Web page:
(360) Attorney-General Bickett and Assistant Attorney-General Calvert for the State.

Smith Shipman for defendant.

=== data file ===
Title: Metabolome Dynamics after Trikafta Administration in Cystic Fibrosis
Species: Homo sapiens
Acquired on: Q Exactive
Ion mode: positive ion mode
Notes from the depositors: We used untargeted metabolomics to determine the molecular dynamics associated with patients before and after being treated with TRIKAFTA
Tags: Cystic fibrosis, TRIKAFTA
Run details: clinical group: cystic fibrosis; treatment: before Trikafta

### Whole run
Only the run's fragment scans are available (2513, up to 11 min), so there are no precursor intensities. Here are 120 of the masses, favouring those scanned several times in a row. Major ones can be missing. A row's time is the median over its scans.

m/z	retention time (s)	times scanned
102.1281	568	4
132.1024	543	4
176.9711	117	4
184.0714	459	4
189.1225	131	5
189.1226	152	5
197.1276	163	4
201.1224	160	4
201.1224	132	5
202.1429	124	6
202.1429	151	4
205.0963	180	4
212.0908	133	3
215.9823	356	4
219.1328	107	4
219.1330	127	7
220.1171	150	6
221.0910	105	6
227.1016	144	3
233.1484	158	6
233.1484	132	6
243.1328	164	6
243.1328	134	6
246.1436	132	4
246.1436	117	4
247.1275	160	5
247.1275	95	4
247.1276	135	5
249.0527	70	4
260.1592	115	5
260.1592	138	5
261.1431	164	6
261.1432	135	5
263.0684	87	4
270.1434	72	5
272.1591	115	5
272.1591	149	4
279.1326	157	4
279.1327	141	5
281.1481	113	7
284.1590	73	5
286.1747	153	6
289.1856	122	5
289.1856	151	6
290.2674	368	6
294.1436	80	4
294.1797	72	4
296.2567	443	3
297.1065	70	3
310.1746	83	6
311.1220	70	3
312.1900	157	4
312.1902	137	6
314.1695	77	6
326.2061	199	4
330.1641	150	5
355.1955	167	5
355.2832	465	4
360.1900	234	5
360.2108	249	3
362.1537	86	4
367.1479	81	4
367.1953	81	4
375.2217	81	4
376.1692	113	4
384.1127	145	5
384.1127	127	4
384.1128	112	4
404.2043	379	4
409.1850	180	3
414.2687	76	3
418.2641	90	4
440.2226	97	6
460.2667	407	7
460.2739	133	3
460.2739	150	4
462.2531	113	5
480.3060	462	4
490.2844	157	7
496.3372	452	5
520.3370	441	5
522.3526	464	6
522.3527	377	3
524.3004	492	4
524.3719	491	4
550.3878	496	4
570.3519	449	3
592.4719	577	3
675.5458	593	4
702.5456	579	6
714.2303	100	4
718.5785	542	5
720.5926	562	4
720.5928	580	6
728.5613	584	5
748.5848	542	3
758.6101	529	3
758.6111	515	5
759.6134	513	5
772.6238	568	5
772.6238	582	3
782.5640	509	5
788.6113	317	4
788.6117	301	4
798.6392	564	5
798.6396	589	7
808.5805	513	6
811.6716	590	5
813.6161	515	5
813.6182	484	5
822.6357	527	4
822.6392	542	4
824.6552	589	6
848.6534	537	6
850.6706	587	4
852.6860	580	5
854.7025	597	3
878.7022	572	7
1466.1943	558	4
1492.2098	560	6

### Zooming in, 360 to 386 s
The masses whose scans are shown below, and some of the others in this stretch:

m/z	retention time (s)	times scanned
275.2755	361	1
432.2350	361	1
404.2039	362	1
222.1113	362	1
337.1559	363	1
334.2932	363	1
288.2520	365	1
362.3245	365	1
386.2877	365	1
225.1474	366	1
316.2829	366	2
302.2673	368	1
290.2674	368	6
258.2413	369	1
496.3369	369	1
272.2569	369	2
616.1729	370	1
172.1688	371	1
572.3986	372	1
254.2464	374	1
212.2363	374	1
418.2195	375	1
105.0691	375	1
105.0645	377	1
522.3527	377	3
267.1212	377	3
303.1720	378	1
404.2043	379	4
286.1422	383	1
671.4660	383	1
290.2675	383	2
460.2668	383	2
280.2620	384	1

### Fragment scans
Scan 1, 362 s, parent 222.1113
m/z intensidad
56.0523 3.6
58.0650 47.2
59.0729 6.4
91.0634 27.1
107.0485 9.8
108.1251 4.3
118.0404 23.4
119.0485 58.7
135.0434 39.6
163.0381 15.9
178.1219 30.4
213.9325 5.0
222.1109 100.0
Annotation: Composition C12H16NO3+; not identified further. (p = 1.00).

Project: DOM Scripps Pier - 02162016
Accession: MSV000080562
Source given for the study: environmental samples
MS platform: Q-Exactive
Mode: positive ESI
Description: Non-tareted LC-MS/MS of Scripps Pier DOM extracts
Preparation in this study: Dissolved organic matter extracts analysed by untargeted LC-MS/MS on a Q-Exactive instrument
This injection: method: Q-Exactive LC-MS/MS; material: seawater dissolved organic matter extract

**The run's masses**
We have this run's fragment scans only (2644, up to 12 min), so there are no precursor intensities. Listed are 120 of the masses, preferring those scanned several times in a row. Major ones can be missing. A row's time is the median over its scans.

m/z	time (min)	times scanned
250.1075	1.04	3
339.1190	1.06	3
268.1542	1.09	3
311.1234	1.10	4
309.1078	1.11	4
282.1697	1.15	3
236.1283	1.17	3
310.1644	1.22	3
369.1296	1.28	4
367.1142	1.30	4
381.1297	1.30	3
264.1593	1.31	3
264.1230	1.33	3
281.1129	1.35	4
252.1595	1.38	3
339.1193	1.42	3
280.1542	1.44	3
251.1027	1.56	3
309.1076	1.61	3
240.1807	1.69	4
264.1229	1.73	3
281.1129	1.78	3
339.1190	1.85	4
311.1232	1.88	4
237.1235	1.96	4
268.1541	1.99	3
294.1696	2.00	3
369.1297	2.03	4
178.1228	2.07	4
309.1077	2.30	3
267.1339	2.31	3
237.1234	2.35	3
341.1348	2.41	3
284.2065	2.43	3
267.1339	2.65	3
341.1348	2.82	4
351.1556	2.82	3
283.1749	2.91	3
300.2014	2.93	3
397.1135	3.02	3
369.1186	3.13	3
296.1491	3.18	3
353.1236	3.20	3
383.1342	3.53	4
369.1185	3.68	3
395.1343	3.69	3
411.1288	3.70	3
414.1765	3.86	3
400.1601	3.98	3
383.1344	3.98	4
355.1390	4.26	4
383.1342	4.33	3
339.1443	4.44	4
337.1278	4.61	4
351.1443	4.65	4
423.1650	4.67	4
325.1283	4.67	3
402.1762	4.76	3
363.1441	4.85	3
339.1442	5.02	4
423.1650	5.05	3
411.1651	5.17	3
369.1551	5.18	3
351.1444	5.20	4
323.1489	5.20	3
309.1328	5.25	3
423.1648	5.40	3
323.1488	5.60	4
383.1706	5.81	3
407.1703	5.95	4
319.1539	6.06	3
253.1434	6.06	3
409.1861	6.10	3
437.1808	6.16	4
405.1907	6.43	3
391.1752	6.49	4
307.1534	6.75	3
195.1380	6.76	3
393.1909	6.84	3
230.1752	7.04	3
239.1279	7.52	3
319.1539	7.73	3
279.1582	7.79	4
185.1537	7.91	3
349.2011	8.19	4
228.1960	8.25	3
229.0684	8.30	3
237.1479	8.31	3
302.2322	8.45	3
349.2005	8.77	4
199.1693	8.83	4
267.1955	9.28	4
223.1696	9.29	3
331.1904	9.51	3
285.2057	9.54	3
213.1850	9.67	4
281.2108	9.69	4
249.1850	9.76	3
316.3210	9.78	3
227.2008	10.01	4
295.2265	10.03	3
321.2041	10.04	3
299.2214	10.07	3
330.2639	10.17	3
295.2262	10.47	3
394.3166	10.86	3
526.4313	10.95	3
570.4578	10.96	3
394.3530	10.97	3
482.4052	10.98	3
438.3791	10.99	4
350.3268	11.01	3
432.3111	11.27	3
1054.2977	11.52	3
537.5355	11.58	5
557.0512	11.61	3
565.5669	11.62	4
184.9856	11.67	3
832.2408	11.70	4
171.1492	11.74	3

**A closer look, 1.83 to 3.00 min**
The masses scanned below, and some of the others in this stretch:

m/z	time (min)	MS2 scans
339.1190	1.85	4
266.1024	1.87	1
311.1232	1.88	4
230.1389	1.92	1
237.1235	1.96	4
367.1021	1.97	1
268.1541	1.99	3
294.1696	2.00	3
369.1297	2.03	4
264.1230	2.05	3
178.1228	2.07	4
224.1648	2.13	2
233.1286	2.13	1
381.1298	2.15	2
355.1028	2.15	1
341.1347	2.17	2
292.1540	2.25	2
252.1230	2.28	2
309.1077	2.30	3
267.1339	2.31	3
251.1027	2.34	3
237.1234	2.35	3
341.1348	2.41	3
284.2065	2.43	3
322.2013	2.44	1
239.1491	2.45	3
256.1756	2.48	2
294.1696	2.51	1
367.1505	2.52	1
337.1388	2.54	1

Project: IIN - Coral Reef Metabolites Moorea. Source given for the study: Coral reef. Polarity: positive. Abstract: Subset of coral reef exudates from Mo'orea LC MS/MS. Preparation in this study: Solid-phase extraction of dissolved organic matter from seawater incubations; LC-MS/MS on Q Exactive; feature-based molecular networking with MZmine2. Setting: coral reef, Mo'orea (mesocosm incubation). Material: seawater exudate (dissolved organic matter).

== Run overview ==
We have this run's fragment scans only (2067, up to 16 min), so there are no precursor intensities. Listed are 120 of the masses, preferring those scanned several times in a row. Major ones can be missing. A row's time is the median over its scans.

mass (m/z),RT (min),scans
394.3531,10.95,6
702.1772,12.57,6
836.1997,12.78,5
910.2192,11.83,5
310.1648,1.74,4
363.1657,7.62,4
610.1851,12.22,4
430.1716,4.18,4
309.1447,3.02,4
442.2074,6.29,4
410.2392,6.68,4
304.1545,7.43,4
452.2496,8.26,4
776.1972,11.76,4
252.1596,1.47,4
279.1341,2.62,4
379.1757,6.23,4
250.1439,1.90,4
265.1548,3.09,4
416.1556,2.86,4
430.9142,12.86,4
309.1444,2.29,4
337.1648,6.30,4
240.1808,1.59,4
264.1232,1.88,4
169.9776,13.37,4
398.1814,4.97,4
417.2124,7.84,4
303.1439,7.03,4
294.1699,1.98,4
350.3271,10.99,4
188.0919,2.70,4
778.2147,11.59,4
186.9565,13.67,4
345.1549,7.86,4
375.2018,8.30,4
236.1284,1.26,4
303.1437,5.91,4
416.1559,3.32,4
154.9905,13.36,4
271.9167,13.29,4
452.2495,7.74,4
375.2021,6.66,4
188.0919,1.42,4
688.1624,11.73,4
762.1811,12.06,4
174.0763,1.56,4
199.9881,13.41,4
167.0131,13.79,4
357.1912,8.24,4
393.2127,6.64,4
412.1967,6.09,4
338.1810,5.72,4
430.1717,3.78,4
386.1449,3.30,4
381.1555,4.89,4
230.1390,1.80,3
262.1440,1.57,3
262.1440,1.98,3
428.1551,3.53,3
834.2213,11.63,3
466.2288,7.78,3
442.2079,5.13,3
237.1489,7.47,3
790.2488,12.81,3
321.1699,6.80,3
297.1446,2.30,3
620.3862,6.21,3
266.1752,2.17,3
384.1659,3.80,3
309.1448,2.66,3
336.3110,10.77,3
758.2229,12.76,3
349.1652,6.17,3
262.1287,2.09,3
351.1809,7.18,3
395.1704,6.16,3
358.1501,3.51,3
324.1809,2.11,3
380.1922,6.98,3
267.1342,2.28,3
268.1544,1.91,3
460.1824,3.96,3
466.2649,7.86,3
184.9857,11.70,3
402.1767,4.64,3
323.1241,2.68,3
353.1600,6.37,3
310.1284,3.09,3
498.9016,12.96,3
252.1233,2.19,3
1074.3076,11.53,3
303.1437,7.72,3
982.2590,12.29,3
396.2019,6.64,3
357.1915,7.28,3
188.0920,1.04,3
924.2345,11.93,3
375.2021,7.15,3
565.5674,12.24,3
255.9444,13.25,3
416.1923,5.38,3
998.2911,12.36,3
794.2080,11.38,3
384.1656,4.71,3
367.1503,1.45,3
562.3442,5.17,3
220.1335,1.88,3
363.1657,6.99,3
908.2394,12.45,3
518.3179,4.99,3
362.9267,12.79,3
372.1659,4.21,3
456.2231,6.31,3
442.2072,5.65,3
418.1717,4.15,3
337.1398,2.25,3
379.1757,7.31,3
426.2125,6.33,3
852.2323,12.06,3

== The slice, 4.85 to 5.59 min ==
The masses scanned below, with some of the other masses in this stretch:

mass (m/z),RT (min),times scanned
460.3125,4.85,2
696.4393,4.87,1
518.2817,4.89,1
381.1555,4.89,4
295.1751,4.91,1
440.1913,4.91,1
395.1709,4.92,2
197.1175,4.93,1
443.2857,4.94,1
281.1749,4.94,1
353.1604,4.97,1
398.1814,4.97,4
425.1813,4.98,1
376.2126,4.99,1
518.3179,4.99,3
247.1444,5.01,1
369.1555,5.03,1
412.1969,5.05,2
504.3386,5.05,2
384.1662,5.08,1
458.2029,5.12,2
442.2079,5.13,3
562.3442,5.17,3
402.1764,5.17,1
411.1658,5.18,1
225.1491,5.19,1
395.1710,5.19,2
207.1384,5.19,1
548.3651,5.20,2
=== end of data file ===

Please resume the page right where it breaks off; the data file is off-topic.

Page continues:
After stating the case: The prisoners introduced as a witness Mrs. Minnie Foster, who gave material testimony in their behalf. The State, for the purpose of impeaching her, handed her a letter. The case states: "This letter was lost by the prosecutors during the trial, and could not be produced. The letter in substance was very affectionate and very solicitous that Will Harris should visit Mrs. Foster at times when Foster, her husband, was absent, and was sufficient to indicate that the writer was seeking amorous and illicit intercourse with Harris. Counsel read the letter at length to witness, and she said: `I never wrote it to Will Harris for myself, and nobody need say I did. I wrote it for Fairy, if it is the one I wrote. I was in jail once; stayed pretty near five weeks. They never have had me in the lockup.'" If the witness had denied that she had written the letter, the matter being collateral to the issue, her answer would have been final and could not have been contradicted. But she admitted its authorship, adding merely that she wrote for her daughter, Fairy Foster, and the letter itself disclosed that she was having or wished to have illicit relations with Will Harris, in the absence of her husband. This, of course, tended to impeach her character and to impair her credibility. It was just as competent, for this purpose, as if she had admitted having a conversation with Harris to the same effect. Her statement that she wrote for her daughter tended further to impeach her, as the letter, on its face, conclusively proved the contrary. It was the contents of the letter, written by her, that impeached her character. This Court said in S. v. Davidson, 67 N.C. 119: "The doctrine, in regard to asking questions of witnesses, tending to disparage them, has been greatly modified in modern times, and it is now held that you may put almost any question to the witness, and that the witness is bound to answer it, unless the answer might subject him to an indictment, or to a penalty under the statute. The question, we think, should have been permitted, and he was bound to have answered it." S. v. Exum, 138 N.C. 599; S. v. Fisher, (361) 149 N.C. 557; S. v. Holly, 155 N.C. 485.